Safer Sleep for Newborns with Sleep Sacks

In almost every newborn baby picture taken in a hospital, the baby is wrapped in a familiar white flannel blanket with a blue-and-pink stripe.

You won’t find babies swaddled in those blankets at Lexington Medical Center. Through the support of the Lexington Medical Center Foundation, the hospital has switched its standard blankets for HALO® SleepSacks to promote safer sleep for infants.

sleep-sackInfant sleep sacks, with fabric flaps that close securely and swaddle a baby’s arms to the body, are meant to make swaddling safer and easier. They help babies feel more secure and allow them to move their legs freely without the danger of loose fabric around their heads.

The change to sleep sacks at Lexington Medical Center is intended to help reduce the chance of sudden infant death syndrome, or SIDS.

“SIDS is the leading cause of death among babies between 1 month and 1 year of age, with most deaths occurring between the ages of 1 and 4 months, said Lauren Matthews, MD, a pediatrician at Lexington Pediatric Practice, a Lexington Medical Center physician practice. “Approximately 2,500 infants die each year in the United States from SIDS. As the name implies, it is the sudden and unexplained death of an infant less than 1 year of age,” she said.

Lauren Matthews, MD

Lauren Matthews, MD

After the American Academy of Pediatrics (AAP) first recommended that babies be placed on their backs for the safest sleeping, SIDS rates declined dramatically – by more than 50 percent. In 2011, the AAP expanded its recommendation to include specific descriptions of an ideal sleep environment.

According to Dr. Matthews, infants should be put to sleep on a firm mattress without extra blankets, pillows or stuffed animals. Sleep sacks allow for warmth, swaddling and containment without the need for extra bedding in the crib.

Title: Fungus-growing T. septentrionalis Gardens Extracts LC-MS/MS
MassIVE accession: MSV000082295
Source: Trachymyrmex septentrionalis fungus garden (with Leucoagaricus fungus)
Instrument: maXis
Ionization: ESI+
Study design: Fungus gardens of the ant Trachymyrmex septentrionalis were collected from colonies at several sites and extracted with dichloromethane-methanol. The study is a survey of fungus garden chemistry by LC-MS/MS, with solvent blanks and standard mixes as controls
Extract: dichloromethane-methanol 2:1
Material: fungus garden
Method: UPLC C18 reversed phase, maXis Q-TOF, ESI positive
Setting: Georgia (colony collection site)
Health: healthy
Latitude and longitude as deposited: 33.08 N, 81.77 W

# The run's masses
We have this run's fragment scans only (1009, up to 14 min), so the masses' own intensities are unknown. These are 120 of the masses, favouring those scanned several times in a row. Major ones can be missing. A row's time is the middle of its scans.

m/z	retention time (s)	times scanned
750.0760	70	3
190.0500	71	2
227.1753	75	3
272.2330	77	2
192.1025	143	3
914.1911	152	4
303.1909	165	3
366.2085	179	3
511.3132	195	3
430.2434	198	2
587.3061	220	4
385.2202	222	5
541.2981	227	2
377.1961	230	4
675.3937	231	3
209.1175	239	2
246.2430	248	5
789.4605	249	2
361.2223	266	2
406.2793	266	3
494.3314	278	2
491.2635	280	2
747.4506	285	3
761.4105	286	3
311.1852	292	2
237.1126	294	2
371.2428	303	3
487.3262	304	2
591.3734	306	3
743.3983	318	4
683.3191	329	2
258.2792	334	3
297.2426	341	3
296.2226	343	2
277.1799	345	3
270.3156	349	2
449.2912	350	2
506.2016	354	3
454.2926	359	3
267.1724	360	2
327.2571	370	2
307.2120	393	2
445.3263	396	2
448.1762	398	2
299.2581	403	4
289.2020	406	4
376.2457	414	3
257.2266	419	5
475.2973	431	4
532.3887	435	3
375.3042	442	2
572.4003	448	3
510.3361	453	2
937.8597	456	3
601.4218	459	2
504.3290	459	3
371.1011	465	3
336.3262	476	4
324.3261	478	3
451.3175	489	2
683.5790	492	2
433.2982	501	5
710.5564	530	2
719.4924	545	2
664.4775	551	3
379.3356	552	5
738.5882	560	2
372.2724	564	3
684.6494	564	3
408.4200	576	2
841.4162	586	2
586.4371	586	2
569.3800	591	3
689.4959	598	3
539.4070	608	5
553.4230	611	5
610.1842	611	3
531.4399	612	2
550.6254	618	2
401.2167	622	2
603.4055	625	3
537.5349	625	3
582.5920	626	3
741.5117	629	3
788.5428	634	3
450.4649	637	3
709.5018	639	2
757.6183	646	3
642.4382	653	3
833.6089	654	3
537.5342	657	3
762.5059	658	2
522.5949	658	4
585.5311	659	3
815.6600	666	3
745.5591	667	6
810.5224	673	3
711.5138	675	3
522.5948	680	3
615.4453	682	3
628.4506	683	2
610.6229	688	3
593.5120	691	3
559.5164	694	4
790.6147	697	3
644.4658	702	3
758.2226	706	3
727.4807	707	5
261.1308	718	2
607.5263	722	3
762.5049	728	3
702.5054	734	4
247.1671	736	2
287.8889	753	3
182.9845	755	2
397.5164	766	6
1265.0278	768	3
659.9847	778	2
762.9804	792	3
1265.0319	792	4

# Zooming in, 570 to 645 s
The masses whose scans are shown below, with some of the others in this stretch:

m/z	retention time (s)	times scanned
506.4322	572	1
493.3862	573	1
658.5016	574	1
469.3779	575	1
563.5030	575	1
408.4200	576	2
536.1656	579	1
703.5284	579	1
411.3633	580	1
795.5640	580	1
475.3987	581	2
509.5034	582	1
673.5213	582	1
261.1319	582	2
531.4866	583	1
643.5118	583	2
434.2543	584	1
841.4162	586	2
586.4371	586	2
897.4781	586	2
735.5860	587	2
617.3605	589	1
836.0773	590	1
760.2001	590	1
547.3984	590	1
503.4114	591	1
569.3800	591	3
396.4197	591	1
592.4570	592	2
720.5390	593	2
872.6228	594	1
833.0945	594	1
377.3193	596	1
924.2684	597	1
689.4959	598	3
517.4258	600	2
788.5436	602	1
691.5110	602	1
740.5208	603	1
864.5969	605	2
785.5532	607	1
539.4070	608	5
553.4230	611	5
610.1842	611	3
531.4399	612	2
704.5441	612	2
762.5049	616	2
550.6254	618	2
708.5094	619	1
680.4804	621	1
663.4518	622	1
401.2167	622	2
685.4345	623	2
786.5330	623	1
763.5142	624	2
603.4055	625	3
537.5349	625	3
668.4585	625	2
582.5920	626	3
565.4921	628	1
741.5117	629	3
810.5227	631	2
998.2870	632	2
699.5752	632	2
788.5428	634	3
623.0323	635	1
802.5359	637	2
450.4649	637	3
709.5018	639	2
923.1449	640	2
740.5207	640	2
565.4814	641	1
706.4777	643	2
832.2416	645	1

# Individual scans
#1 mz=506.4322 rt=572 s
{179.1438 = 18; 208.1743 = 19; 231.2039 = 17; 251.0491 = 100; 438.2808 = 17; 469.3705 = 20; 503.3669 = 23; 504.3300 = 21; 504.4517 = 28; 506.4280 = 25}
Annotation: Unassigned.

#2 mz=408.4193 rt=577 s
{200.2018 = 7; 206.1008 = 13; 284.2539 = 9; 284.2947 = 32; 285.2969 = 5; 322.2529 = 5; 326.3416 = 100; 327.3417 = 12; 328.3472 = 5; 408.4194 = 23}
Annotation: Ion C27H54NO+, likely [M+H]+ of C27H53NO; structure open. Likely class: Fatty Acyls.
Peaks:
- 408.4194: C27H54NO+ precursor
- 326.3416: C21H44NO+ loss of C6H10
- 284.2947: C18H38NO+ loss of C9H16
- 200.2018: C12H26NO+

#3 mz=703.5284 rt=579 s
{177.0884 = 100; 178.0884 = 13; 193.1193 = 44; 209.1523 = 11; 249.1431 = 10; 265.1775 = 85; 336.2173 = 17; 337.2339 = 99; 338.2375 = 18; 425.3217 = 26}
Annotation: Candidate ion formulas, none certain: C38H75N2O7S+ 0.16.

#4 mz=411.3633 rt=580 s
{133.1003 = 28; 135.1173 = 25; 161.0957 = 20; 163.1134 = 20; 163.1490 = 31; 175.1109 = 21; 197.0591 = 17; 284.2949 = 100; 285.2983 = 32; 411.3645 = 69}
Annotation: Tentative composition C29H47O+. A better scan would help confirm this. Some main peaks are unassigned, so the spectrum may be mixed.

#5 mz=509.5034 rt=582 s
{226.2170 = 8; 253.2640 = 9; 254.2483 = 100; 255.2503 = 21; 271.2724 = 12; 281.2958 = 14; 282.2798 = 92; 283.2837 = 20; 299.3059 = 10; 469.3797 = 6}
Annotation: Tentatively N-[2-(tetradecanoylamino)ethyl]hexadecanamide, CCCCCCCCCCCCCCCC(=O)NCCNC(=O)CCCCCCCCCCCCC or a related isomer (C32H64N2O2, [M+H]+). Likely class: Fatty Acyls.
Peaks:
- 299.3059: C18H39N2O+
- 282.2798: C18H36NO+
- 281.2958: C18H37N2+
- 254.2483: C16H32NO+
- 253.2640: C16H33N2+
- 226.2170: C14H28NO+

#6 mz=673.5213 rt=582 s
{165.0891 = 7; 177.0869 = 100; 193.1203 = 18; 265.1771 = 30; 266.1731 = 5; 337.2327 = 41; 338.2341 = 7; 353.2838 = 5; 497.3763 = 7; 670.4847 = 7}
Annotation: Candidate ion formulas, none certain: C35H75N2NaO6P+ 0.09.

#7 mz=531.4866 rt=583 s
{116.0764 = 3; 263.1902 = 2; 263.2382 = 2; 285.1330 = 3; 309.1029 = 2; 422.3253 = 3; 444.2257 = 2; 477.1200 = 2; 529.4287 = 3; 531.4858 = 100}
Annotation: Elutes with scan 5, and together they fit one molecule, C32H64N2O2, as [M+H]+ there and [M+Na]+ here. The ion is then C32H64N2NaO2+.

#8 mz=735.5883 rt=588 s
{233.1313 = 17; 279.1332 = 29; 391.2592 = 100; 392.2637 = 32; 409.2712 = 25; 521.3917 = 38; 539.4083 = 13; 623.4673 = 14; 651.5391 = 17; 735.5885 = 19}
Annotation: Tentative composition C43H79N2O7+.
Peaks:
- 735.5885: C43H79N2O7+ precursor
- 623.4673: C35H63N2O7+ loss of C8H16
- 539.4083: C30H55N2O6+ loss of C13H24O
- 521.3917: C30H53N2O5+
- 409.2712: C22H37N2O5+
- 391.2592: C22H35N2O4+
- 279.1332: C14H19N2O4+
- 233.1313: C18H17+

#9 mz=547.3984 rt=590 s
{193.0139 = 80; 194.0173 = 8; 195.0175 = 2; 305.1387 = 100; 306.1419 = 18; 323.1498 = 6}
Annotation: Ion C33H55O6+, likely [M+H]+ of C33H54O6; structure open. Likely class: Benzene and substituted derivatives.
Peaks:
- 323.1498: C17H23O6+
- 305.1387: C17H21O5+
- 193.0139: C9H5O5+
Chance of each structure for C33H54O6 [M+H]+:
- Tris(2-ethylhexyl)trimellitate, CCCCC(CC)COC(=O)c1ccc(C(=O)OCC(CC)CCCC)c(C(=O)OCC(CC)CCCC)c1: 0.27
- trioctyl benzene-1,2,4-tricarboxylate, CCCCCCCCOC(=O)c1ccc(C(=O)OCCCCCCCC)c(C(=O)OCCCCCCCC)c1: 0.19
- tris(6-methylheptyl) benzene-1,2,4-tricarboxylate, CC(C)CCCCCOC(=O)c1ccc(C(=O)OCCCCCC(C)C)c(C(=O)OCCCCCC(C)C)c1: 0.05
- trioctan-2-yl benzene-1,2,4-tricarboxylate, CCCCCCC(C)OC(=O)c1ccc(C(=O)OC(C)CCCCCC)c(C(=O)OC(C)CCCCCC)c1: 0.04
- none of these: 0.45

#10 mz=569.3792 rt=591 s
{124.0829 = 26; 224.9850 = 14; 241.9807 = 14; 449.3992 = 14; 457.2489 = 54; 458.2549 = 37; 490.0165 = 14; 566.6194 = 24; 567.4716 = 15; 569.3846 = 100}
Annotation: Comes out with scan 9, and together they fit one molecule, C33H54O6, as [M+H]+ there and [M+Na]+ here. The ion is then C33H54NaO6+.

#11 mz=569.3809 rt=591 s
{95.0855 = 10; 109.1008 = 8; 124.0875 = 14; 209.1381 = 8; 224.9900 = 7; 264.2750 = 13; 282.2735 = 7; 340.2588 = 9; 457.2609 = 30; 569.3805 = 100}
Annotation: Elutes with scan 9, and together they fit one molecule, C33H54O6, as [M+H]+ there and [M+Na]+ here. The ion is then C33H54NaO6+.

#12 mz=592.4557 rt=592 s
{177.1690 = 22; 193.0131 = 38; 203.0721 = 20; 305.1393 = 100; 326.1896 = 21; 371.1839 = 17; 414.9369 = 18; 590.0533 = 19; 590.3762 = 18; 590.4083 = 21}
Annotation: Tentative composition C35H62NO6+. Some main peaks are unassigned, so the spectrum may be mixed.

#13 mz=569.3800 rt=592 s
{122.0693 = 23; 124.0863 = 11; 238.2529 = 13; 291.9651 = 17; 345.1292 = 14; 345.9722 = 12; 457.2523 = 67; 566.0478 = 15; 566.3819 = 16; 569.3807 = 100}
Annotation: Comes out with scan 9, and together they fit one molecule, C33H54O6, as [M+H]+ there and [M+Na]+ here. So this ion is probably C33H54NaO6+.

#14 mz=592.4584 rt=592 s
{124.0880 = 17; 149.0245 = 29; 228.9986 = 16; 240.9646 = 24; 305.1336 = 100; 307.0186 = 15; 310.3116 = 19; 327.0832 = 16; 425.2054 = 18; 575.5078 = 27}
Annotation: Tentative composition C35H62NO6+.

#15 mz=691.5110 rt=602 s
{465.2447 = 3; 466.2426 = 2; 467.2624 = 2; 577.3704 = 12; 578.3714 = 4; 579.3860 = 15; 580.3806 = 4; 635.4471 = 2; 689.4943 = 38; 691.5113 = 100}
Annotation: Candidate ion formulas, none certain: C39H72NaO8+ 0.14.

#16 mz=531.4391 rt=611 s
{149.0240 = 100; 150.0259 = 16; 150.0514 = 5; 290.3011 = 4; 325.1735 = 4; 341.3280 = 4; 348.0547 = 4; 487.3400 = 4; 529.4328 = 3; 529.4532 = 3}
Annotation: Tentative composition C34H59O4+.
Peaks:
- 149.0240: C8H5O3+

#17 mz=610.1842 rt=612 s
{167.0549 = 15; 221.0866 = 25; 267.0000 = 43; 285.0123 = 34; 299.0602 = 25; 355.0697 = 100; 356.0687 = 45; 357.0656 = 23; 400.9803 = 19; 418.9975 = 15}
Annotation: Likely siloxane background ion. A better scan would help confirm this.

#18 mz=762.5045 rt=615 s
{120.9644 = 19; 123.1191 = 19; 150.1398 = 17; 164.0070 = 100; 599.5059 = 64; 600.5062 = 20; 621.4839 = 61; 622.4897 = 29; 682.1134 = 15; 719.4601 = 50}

“We know that parents are influenced not only by what they are told, but what they observe from caregivers in the hospital. Using sleep sacks in the hospital allows nurses and other medical professionals the opportunity to educate caregivers on the importance of safe sleep and model a safe-sleep environment. Education to reduce modifiable risk factors for SIDS is the most effective intervention currently available,” said Dr. Matthews.

Through the Lexington Medical Center Foundation, the hospital is able to provide free HALO SleepSacks for parents to take home, as well as provide them for hospital use.

In addition to using sleep sacks and placing infants on their backs for sleep, the AAP recommends parents avoid loose bedding, bumper pads and soft toys in cribs, which are linked to sudden unexpected infant death syndrome, or SUIDS. The organization also warns parents not to share a bed with their infants, especially at ages younger than 3 months, and not to use “co-sleeping” cribs, which have one open side pushed against the parent’s bed. Instead, parents should share a room — which studies have shown can reduce the risk of SIDS by as much as 50 percent.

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